Dead Poets Society is still a one of a kind film to watch
A prestigious boarding school with an even more prestigious reputation, Welton Academy is home to the wealthy boys of 1950s Vermont. Dead Poets Society speaks to the mental struggles faced by high achieving students, and how placing teenagers in an unhealthy environment can lead them to do the unspeakable.
The film centers around Todd Anderson, played by Ethan Hawke, and his struggle of being shy and closed off from the rest of his classmates. Through the encouragement of his unorthodox English teacher, John Keating, played by Robin Williams, Todd and his roommate Neil Perry, portrayed by Robert Sean Leonard, create “the Dead Poets Society.”
What starts as a club about reading forgotten poetry, turns into a bond of brotherhood between Todd, Neil, and their classmates. Their relationships grow as Todd learns that he is more than what his parents desire him to become.
Director Peter Weir, well-known for his work on The Year of Living Dangerously and The Last Wave, created a beautiful film that is concise for its running time and has a connection between the audience and the on-screen performances. Even though the film takes place in the 50’s, viewers can connect with the turmoil students face throughout their academic and personal lives.
Perhaps the most famous scene in the entire film is the “O Captain, My Captain” speech given by John Keating. An astronomical performance by Williams, the raw emotion and joy felt through the screen was something that could not be forced. Williams’ interactions with Hawke and Leonard flowed flawlessly and so realistically, it seemed like the viewer was sitting in a desk next to them, watching the scene unfold.
An amazing actor, Williams was a wonderful choice to play the unconventional English teacher. His way of enchanting the audience with his verbal and non-verbal cues is only something that Williams can pull off. While no-longer with us, his impact will be remembered in many films, and this one is no exception.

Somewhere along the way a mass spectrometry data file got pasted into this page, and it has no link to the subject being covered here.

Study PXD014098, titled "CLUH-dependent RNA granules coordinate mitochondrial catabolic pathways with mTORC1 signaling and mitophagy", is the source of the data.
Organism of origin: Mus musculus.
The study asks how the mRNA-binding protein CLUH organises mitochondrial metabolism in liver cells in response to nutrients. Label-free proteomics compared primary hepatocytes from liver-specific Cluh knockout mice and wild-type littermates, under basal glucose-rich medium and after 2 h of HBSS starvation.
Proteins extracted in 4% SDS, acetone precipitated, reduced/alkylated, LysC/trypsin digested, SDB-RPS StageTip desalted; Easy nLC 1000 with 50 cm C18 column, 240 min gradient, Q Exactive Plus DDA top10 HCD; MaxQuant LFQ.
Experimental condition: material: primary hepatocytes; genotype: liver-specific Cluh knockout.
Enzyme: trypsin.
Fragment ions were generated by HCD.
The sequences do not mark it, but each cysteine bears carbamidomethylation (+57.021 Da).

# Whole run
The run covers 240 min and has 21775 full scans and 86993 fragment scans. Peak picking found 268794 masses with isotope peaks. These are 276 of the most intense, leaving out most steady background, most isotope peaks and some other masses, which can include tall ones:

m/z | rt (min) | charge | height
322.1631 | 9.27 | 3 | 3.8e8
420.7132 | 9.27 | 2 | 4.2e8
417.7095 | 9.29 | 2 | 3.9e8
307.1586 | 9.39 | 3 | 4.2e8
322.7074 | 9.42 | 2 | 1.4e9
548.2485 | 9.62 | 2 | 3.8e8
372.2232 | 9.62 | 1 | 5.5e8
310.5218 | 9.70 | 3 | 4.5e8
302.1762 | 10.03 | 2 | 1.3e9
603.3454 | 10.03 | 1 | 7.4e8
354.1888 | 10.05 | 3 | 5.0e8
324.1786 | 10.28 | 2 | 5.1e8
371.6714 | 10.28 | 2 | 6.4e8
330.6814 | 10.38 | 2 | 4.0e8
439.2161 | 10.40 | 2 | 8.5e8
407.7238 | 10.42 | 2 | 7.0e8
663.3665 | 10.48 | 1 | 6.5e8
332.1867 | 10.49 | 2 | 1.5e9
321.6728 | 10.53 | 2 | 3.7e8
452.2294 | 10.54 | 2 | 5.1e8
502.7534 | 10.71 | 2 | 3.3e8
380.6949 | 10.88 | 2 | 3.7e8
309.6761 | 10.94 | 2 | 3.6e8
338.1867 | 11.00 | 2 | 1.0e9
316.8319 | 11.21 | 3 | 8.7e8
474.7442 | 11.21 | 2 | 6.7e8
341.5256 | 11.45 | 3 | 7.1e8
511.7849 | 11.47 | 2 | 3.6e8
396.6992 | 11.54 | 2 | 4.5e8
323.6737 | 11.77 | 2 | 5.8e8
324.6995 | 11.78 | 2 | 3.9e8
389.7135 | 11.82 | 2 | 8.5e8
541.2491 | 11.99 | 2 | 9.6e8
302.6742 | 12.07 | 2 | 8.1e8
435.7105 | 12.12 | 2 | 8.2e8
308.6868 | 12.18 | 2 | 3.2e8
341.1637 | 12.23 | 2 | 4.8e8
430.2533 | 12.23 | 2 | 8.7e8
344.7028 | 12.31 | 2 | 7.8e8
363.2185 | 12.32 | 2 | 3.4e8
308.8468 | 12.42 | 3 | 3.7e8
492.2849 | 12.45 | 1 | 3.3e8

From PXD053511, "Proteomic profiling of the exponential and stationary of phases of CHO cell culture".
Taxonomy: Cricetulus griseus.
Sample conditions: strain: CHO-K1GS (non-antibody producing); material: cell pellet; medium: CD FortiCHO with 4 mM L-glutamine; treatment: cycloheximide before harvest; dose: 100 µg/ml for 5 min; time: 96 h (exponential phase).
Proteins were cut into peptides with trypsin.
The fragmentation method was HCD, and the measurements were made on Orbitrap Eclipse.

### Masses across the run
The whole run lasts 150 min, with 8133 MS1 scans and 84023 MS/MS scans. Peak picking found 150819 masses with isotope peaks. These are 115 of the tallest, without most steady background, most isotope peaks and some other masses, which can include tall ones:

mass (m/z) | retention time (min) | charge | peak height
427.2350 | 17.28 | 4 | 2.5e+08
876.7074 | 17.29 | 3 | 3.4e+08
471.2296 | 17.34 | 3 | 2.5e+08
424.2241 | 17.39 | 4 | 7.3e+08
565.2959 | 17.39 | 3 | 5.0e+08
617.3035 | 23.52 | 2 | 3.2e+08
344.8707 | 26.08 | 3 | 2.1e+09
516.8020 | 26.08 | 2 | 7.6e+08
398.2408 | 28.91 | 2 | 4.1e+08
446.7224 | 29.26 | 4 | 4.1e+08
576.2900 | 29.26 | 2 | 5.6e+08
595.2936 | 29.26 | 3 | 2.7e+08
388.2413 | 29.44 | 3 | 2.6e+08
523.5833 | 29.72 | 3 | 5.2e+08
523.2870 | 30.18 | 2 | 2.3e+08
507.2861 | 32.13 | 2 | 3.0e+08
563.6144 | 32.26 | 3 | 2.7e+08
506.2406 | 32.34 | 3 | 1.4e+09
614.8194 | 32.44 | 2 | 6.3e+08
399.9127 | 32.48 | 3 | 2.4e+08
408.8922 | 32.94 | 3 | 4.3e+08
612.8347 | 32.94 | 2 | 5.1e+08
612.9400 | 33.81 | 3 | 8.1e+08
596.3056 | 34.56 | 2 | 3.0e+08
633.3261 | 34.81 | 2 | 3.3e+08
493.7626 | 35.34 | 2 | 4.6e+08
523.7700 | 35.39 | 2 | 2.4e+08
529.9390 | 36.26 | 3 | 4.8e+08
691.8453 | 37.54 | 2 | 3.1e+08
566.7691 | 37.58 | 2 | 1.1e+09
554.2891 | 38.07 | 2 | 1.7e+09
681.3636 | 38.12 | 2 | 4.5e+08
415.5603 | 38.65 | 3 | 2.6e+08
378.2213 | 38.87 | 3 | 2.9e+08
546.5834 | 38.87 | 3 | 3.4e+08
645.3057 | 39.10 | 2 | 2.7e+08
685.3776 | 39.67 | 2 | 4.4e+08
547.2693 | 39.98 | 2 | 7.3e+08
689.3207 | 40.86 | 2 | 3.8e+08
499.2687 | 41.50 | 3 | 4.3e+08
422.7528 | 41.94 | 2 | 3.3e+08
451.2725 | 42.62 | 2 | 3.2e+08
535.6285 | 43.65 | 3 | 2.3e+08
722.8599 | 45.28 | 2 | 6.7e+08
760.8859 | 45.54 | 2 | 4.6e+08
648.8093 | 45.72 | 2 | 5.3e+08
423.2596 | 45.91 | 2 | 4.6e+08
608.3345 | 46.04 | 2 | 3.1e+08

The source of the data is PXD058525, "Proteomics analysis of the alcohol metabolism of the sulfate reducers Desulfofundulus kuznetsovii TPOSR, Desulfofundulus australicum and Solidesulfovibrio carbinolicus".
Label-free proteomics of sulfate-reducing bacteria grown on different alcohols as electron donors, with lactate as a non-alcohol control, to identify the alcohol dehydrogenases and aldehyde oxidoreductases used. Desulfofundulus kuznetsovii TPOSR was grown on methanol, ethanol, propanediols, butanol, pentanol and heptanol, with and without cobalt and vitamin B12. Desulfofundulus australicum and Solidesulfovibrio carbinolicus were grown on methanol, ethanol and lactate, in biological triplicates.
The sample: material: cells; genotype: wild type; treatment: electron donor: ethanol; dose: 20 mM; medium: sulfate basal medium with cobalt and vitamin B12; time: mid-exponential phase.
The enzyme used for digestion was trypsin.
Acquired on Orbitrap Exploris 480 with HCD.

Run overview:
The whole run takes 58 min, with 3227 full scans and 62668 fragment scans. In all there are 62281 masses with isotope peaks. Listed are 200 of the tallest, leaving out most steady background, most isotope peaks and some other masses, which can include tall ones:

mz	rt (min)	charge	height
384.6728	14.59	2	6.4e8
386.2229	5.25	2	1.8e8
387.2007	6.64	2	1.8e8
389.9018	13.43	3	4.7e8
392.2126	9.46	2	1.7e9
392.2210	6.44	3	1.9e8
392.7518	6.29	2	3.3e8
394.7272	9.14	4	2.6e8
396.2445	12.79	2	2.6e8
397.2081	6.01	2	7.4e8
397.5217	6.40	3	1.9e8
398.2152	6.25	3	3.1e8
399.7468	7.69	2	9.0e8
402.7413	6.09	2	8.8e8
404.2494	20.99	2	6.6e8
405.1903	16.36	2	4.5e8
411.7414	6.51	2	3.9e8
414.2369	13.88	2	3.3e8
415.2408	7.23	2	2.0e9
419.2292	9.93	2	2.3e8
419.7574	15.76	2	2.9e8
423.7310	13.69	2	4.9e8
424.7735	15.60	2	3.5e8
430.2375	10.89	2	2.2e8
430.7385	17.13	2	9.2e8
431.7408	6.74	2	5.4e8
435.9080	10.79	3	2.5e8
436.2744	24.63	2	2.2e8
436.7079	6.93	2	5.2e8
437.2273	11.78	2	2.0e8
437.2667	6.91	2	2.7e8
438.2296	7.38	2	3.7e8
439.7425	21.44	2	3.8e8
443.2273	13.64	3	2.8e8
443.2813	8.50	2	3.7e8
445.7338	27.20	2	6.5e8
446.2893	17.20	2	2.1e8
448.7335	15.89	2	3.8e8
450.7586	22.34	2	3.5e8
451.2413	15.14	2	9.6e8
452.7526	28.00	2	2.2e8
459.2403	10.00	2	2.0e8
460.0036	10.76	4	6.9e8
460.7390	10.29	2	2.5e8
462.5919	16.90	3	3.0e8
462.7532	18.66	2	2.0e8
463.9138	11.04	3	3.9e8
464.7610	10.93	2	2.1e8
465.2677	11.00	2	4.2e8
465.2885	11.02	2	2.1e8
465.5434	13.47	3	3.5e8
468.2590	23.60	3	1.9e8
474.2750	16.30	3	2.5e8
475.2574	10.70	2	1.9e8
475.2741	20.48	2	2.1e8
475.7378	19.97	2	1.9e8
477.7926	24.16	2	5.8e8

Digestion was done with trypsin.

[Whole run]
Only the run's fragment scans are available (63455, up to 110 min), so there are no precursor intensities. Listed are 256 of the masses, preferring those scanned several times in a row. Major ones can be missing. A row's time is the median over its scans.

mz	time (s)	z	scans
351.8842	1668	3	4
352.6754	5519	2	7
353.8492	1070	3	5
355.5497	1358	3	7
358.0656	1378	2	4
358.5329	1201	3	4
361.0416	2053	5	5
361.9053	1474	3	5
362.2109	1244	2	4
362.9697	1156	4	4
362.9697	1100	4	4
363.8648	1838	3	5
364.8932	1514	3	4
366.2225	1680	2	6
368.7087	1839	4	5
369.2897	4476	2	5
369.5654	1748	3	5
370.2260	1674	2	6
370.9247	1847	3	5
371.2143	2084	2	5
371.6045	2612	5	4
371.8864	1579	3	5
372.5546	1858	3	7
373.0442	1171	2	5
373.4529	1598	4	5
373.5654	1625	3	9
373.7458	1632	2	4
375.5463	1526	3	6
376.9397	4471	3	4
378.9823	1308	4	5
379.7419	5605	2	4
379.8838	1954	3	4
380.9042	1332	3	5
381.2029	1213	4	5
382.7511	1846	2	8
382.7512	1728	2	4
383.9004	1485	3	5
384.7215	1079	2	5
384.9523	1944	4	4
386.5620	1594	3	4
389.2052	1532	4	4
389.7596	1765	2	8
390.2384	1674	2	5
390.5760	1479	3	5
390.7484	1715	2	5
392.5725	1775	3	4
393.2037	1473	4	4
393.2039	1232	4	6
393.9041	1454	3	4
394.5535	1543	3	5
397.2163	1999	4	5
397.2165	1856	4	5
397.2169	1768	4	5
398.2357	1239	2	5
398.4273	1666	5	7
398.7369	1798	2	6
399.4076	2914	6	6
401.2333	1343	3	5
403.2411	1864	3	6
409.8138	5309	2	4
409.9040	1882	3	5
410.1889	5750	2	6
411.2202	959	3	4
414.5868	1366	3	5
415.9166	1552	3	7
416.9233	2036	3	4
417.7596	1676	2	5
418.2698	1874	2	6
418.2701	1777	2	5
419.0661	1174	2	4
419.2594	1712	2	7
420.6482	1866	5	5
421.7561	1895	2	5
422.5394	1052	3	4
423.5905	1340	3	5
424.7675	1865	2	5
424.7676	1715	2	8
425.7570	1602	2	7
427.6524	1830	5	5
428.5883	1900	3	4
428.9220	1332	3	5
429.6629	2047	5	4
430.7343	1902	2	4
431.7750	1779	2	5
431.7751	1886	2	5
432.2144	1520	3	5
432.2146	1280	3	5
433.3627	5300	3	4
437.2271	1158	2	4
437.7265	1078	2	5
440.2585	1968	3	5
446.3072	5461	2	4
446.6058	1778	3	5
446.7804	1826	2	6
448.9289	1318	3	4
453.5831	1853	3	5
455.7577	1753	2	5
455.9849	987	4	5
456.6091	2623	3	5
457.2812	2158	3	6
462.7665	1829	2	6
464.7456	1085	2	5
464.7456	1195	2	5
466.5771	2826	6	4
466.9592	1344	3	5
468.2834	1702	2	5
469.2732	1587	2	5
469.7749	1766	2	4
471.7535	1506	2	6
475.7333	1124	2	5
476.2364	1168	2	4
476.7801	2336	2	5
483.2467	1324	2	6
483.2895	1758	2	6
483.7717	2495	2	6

The relationship between Todd and Neil is one of the most powerful things to witness on-screen. Their chemistry is one of a kind; they beautifully display their relationship as comrades through the Dead Poets Society. Poetry becomes more than just a way of writing, it becomes a connection between the two friends, and Hawke and Leonard couldn’t have performed better.
The soundtrack of the film is nothing to sleep on either. Composed of mostly classical-themed pieces, the songs contribute to the conservative message that Welton Academy is trying to convey. The pieces together impact some of the most important scenes of the movie, including the “O Captain, My Captain” scene. The soft melodies and harsh climaxes of the songs draw attention to the characters, as much as they do the environment.
Dead Poets Society is an impactful film that moves to speak wonders about student’s mental health and social upbringings. Often overlooked, high members of society and their children seem as though they have it all, not wanting for anything. However, Dead Poets Society shows that teenagers of all social and economical backgrounds look for one thing throughout their years: to be understood. Through the powerful acting of Williams, Hawke, and Leonard, the lives of Todd Anderson, Neil Perry, and John Keating, come together in a way that only talent could bring.